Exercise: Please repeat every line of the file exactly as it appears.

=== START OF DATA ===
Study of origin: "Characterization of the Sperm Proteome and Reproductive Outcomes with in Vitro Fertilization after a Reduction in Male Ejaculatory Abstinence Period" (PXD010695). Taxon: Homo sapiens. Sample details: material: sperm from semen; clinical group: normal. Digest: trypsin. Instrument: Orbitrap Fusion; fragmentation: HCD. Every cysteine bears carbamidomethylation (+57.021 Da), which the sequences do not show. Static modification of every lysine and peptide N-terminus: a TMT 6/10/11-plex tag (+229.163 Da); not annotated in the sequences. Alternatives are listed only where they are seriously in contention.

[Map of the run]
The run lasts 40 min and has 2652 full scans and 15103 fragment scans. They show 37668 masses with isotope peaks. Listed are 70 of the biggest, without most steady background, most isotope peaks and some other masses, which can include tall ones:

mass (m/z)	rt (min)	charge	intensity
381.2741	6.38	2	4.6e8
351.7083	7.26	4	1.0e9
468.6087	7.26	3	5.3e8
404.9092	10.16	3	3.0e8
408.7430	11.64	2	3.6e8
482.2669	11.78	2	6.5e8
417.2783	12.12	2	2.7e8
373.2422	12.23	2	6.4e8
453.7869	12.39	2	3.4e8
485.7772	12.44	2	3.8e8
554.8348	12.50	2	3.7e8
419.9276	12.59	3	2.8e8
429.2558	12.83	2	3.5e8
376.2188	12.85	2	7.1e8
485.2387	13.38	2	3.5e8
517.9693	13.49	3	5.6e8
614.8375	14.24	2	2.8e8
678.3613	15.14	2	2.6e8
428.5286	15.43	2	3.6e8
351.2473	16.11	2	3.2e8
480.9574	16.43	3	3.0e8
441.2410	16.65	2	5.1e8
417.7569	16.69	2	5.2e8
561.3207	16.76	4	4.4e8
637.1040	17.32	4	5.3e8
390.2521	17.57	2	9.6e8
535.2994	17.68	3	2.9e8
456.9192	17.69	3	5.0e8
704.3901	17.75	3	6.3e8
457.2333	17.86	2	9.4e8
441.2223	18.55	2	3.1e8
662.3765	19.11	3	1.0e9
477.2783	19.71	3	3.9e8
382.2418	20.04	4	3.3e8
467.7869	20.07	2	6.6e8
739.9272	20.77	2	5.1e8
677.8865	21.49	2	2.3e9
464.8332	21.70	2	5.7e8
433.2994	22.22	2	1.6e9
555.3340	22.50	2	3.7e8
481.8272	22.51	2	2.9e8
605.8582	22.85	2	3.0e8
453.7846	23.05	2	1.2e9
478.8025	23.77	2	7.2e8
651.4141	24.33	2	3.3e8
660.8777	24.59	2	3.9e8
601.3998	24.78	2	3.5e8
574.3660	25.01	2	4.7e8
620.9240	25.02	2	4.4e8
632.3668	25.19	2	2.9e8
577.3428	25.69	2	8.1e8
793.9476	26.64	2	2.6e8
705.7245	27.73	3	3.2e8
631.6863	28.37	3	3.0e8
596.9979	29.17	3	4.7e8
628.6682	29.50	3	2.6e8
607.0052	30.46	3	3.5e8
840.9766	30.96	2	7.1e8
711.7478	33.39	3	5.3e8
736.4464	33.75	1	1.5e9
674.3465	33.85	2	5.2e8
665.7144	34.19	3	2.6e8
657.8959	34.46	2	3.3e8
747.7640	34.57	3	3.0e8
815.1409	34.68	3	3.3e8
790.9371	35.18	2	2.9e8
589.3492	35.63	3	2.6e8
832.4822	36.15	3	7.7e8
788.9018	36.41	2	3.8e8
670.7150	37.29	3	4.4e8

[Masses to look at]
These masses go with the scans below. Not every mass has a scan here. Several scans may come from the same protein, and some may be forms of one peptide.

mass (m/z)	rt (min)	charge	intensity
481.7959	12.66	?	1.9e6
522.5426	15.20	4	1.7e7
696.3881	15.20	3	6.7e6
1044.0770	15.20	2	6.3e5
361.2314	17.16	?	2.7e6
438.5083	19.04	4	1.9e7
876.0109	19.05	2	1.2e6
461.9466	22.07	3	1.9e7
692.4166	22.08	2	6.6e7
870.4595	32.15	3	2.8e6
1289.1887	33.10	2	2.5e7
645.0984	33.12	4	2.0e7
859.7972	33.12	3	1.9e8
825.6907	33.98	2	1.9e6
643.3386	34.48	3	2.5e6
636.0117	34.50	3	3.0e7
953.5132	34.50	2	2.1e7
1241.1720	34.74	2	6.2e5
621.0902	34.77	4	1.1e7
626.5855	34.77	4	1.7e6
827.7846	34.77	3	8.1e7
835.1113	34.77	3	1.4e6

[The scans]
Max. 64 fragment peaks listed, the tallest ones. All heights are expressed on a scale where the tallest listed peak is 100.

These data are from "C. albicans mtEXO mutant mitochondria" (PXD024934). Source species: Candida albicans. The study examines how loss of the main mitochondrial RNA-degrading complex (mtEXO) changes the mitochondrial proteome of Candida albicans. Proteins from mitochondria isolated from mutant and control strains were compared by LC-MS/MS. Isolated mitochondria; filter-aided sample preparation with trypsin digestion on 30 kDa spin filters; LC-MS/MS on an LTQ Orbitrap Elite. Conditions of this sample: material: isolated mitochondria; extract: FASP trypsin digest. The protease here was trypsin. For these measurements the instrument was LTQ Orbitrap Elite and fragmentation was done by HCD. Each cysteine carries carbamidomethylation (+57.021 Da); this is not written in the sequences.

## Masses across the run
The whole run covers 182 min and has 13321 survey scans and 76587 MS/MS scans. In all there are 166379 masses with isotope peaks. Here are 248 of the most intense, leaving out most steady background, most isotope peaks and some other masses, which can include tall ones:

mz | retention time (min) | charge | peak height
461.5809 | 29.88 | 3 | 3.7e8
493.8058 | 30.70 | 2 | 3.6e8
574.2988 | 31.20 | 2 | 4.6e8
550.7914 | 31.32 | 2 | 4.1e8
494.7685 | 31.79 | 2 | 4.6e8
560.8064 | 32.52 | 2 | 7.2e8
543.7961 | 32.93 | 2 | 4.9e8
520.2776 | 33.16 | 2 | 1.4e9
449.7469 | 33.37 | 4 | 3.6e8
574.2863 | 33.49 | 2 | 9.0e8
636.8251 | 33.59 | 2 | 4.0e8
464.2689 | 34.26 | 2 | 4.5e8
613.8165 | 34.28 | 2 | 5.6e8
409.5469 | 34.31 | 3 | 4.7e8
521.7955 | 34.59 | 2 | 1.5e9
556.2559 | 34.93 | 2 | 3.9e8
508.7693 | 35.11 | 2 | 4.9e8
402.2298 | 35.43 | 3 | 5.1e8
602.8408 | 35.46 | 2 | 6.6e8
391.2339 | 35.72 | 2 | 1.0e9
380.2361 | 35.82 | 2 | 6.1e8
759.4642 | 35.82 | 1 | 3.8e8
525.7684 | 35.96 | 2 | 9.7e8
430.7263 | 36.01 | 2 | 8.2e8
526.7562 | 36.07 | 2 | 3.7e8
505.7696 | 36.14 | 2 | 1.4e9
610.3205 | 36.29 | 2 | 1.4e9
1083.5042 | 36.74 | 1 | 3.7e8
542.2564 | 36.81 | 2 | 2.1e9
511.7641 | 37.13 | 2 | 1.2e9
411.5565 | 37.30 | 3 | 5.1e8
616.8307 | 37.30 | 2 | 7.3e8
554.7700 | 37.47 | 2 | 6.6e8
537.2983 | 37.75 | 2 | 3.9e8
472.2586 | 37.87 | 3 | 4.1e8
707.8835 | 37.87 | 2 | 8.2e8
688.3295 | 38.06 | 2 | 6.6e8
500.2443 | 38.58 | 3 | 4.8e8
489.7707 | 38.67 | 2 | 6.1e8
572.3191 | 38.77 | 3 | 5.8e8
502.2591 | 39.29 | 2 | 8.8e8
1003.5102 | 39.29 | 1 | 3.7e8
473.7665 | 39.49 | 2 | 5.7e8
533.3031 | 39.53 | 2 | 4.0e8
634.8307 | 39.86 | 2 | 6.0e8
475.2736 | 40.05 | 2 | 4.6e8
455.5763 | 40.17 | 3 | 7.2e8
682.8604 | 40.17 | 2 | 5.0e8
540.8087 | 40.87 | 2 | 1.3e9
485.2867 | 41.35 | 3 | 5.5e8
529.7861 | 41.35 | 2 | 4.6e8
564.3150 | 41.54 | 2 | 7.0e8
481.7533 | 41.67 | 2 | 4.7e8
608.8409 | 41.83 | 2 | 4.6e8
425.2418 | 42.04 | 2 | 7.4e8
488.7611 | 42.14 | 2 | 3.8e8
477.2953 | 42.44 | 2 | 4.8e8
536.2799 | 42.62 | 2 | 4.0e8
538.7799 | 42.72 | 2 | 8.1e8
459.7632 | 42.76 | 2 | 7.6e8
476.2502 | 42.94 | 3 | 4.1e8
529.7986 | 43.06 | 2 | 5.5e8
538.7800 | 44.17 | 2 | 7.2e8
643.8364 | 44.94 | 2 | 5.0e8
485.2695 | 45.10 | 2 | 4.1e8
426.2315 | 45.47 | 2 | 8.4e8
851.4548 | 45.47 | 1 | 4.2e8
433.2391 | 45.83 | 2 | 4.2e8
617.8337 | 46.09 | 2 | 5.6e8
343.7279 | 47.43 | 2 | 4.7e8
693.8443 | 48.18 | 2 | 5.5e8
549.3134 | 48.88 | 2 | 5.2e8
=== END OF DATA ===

Study of origin: "Characterization of the Sperm Proteome and Reproductive Outcomes with in Vitro Fertilization after a Reduction in Male Ejaculatory Abstinence Period" (PXD010695). Taxon: Homo sapiens. Sample details: material: sperm from semen; clinical group: normal. Digest: trypsin. Instrument: Orbitrap Fusion; fragmentation: HCD. Every cysteine bears carbamidomethylation (+57.021 Da), which the sequences do not show. Static modification of every lysine and peptide N-terminus: a TMT 6/10/11-plex tag (+229.163 Da); not annotated in the sequences. Alternatives are listed only where they are seriously in contention.

[Map of the run]
The run lasts 40 min and has 2652 full scans and 15103 fragment scans. They show 37668 masses with isotope peaks. Listed are 70 of the biggest, without most steady background, most isotope peaks and some other masses, which can include tall ones:

mass (m/z)	rt (min)	charge	intensity
381.2741	6.38	2	4.6e8
351.7083	7.26	4	1.0e9
468.6087	7.26	3	5.3e8
404.9092	10.16	3	3.0e8
408.7430	11.64	2	3.6e8
482.2669	11.78	2	6.5e8
417.2783	12.12	2	2.7e8
373.2422	12.23	2	6.4e8
453.7869	12.39	2	3.4e8
485.7772	12.44	2	3.8e8
554.8348	12.50	2	3.7e8
419.9276	12.59	3	2.8e8
429.2558	12.83	2	3.5e8
376.2188	12.85	2	7.1e8
485.2387	13.38	2	3.5e8
517.9693	13.49	3	5.6e8
614.8375	14.24	2	2.8e8
678.3613	15.14	2	2.6e8
428.5286	15.43	2	3.6e8
351.2473	16.11	2	3.2e8
480.9574	16.43	3	3.0e8
441.2410	16.65	2	5.1e8
417.7569	16.69	2	5.2e8
561.3207	16.76	4	4.4e8
637.1040	17.32	4	5.3e8
390.2521	17.57	2	9.6e8
535.2994	17.68	3	2.9e8
456.9192	17.69	3	5.0e8
704.3901	17.75	3	6.3e8
457.2333	17.86	2	9.4e8
441.2223	18.55	2	3.1e8
662.3765	19.11	3	1.0e9
477.2783	19.71	3	3.9e8
382.2418	20.04	4	3.3e8
467.7869	20.07	2	6.6e8
739.9272	20.77	2	5.1e8
677.8865	21.49	2	2.3e9
464.8332	21.70	2	5.7e8
433.2994	22.22	2	1.6e9
555.3340	22.50	2	3.7e8
481.8272	22.51	2	2.9e8
605.8582	22.85	2	3.0e8
453.7846	23.05	2	1.2e9
478.8025	23.77	2	7.2e8
651.4141	24.33	2	3.3e8
660.8777	24.59	2	3.9e8
601.3998	24.78	2	3.5e8
574.3660	25.01	2	4.7e8
620.9240	25.02	2	4.4e8
632.3668	25.19	2	2.9e8
577.3428	25.69	2	8.1e8
793.9476	26.64	2	2.6e8
705.7245	27.73	3	3.2e8
631.6863	28.37	3	3.0e8
596.9979	29.17	3	4.7e8
628.6682	29.50	3	2.6e8
607.0052	30.46	3	3.5e8
840.9766	30.96	2	7.1e8
711.7478	33.39	3	5.3e8
736.4464	33.75	1	1.5e9
674.3465	33.85	2	5.2e8
665.7144	34.19	3	2.6e8
657.8959	34.46	2	3.3e8
747.7640	34.57	3	3.0e8
815.1409	34.68	3	3.3e8
790.9371	35.18	2	2.9e8
589.3492	35.63	3	2.6e8
832.4822	36.15	3	7.7e8
788.9018	36.41	2	3.8e8
670.7150	37.29	3	4.4e8

[Masses to look at]
These masses go with the scans below. Not every mass has a scan here. Several scans may come from the same protein, and some may be forms of one peptide.

mass (m/z)	rt (min)	charge	intensity
481.7959	12.66	?	1.9e6
522.5426	15.20	4	1.7e7
696.3881	15.20	3	6.7e6
1044.0770	15.20	2	6.3e5
361.2314	17.16	?	2.7e6
438.5083	19.04	4	1.9e7
876.0109	19.05	2	1.2e6
461.9466	22.07	3	1.9e7
692.4166	22.08	2	6.6e7
870.4595	32.15	3	2.8e6
1289.1887	33.10	2	2.5e7
645.0984	33.12	4	2.0e7
859.7972	33.12	3	1.9e8
825.6907	33.98	2	1.9e6
643.3386	34.48	3	2.5e6
636.0117	34.50	3	3.0e7
953.5132	34.50	2	2.1e7
1241.1720	34.74	2	6.2e5
621.0902	34.77	4	1.1e7
626.5855	34.77	4	1.7e6
827.7846	34.77	3	8.1e7
835.1113	34.77	3	1.4e6

[The scans]
Max. 64 fragment peaks listed, the tallest ones. All heights are expressed on a scale where the tallest listed peak is 100.

These data are from "C. albicans mtEXO mutant mitochondria" (PXD024934). Source species: Candida albicans. The study examines how loss of the main mitochondrial RNA-degrading complex (mtEXO) changes the mitochondrial proteome of Candida albicans. Proteins from mitochondria isolated from mutant and control strains were compared by LC-MS/MS. Isolated mitochondria; filter-aided sample preparation with trypsin digestion on 30 kDa spin filters; LC-MS/MS on an LTQ Orbitrap Elite. Conditions of this sample: material: isolated mitochondria; extract: FASP trypsin digest. The protease here was trypsin. For these measurements the instrument was LTQ Orbitrap Elite and fragmentation was done by HCD. Each cysteine carries carbamidomethylation (+57.021 Da); this is not written in the sequences.

## Masses across the run
The whole run covers 182 min and has 13321 survey scans and 76587 MS/MS scans. In all there are 166379 masses with isotope peaks. Here are 248 of the most intense, leaving out most steady background, most isotope peaks and some other masses, which can include tall ones:

mz | retention time (min) | charge | peak height
461.5809 | 29.88 | 3 | 3.7e8
493.8058 | 30.70 | 2 | 3.6e8
574.2988 | 31.20 | 2 | 4.6e8
550.7914 | 31.32 | 2 | 4.1e8
494.7685 | 31.79 | 2 | 4.6e8
560.8064 | 32.52 | 2 | 7.2e8
543.7961 | 32.93 | 2 | 4.9e8
520.2776 | 33.16 | 2 | 1.4e9
449.7469 | 33.37 | 4 | 3.6e8
574.2863 | 33.49 | 2 | 9.0e8
636.8251 | 33.59 | 2 | 4.0e8
464.2689 | 34.26 | 2 | 4.5e8
613.8165 | 34.28 | 2 | 5.6e8
409.5469 | 34.31 | 3 | 4.7e8
521.7955 | 34.59 | 2 | 1.5e9
556.2559 | 34.93 | 2 | 3.9e8
508.7693 | 35.11 | 2 | 4.9e8
402.2298 | 35.43 | 3 | 5.1e8
602.8408 | 35.46 | 2 | 6.6e8
391.2339 | 35.72 | 2 | 1.0e9
380.2361 | 35.82 | 2 | 6.1e8
759.4642 | 35.82 | 1 | 3.8e8
525.7684 | 35.96 | 2 | 9.7e8
430.7263 | 36.01 | 2 | 8.2e8
526.7562 | 36.07 | 2 | 3.7e8
505.7696 | 36.14 | 2 | 1.4e9
610.3205 | 36.29 | 2 | 1.4e9
1083.5042 | 36.74 | 1 | 3.7e8
542.2564 | 36.81 | 2 | 2.1e9
511.7641 | 37.13 | 2 | 1.2e9
411.5565 | 37.30 | 3 | 5.1e8
616.8307 | 37.30 | 2 | 7.3e8
554.7700 | 37.47 | 2 | 6.6e8
537.2983 | 37.75 | 2 | 3.9e8
472.2586 | 37.87 | 3 | 4.1e8
707.8835 | 37.87 | 2 | 8.2e8
688.3295 | 38.06 | 2 | 6.6e8
500.2443 | 38.58 | 3 | 4.8e8
489.7707 | 38.67 | 2 | 6.1e8
572.3191 | 38.77 | 3 | 5.8e8
502.2591 | 39.29 | 2 | 8.8e8
1003.5102 | 39.29 | 1 | 3.7e8
473.7665 | 39.49 | 2 | 5.7e8
533.3031 | 39.53 | 2 | 4.0e8
634.8307 | 39.86 | 2 | 6.0e8
475.2736 | 40.05 | 2 | 4.6e8
455.5763 | 40.17 | 3 | 7.2e8
682.8604 | 40.17 | 2 | 5.0e8
540.8087 | 40.87 | 2 | 1.3e9
485.2867 | 41.35 | 3 | 5.5e8
529.7861 | 41.35 | 2 | 4.6e8
564.3150 | 41.54 | 2 | 7.0e8
481.7533 | 41.67 | 2 | 4.7e8
608.8409 | 41.83 | 2 | 4.6e8
425.2418 | 42.04 | 2 | 7.4e8
488.7611 | 42.14 | 2 | 3.8e8
477.2953 | 42.44 | 2 | 4.8e8
536.2799 | 42.62 | 2 | 4.0e8
538.7799 | 42.72 | 2 | 8.1e8
459.7632 | 42.76 | 2 | 7.6e8
476.2502 | 42.94 | 3 | 4.1e8
529.7986 | 43.06 | 2 | 5.5e8
538.7800 | 44.17 | 2 | 7.2e8
643.8364 | 44.94 | 2 | 5.0e8
485.2695 | 45.10 | 2 | 4.1e8
426.2315 | 45.47 | 2 | 8.4e8
851.4548 | 45.47 | 1 | 4.2e8
433.2391 | 45.83 | 2 | 4.2e8
617.8337 | 46.09 | 2 | 5.6e8
343.7279 | 47.43 | 2 | 4.7e8
693.8443 | 48.18 | 2 | 5.5e8
549.3134 | 48.88 | 2 | 5.2e8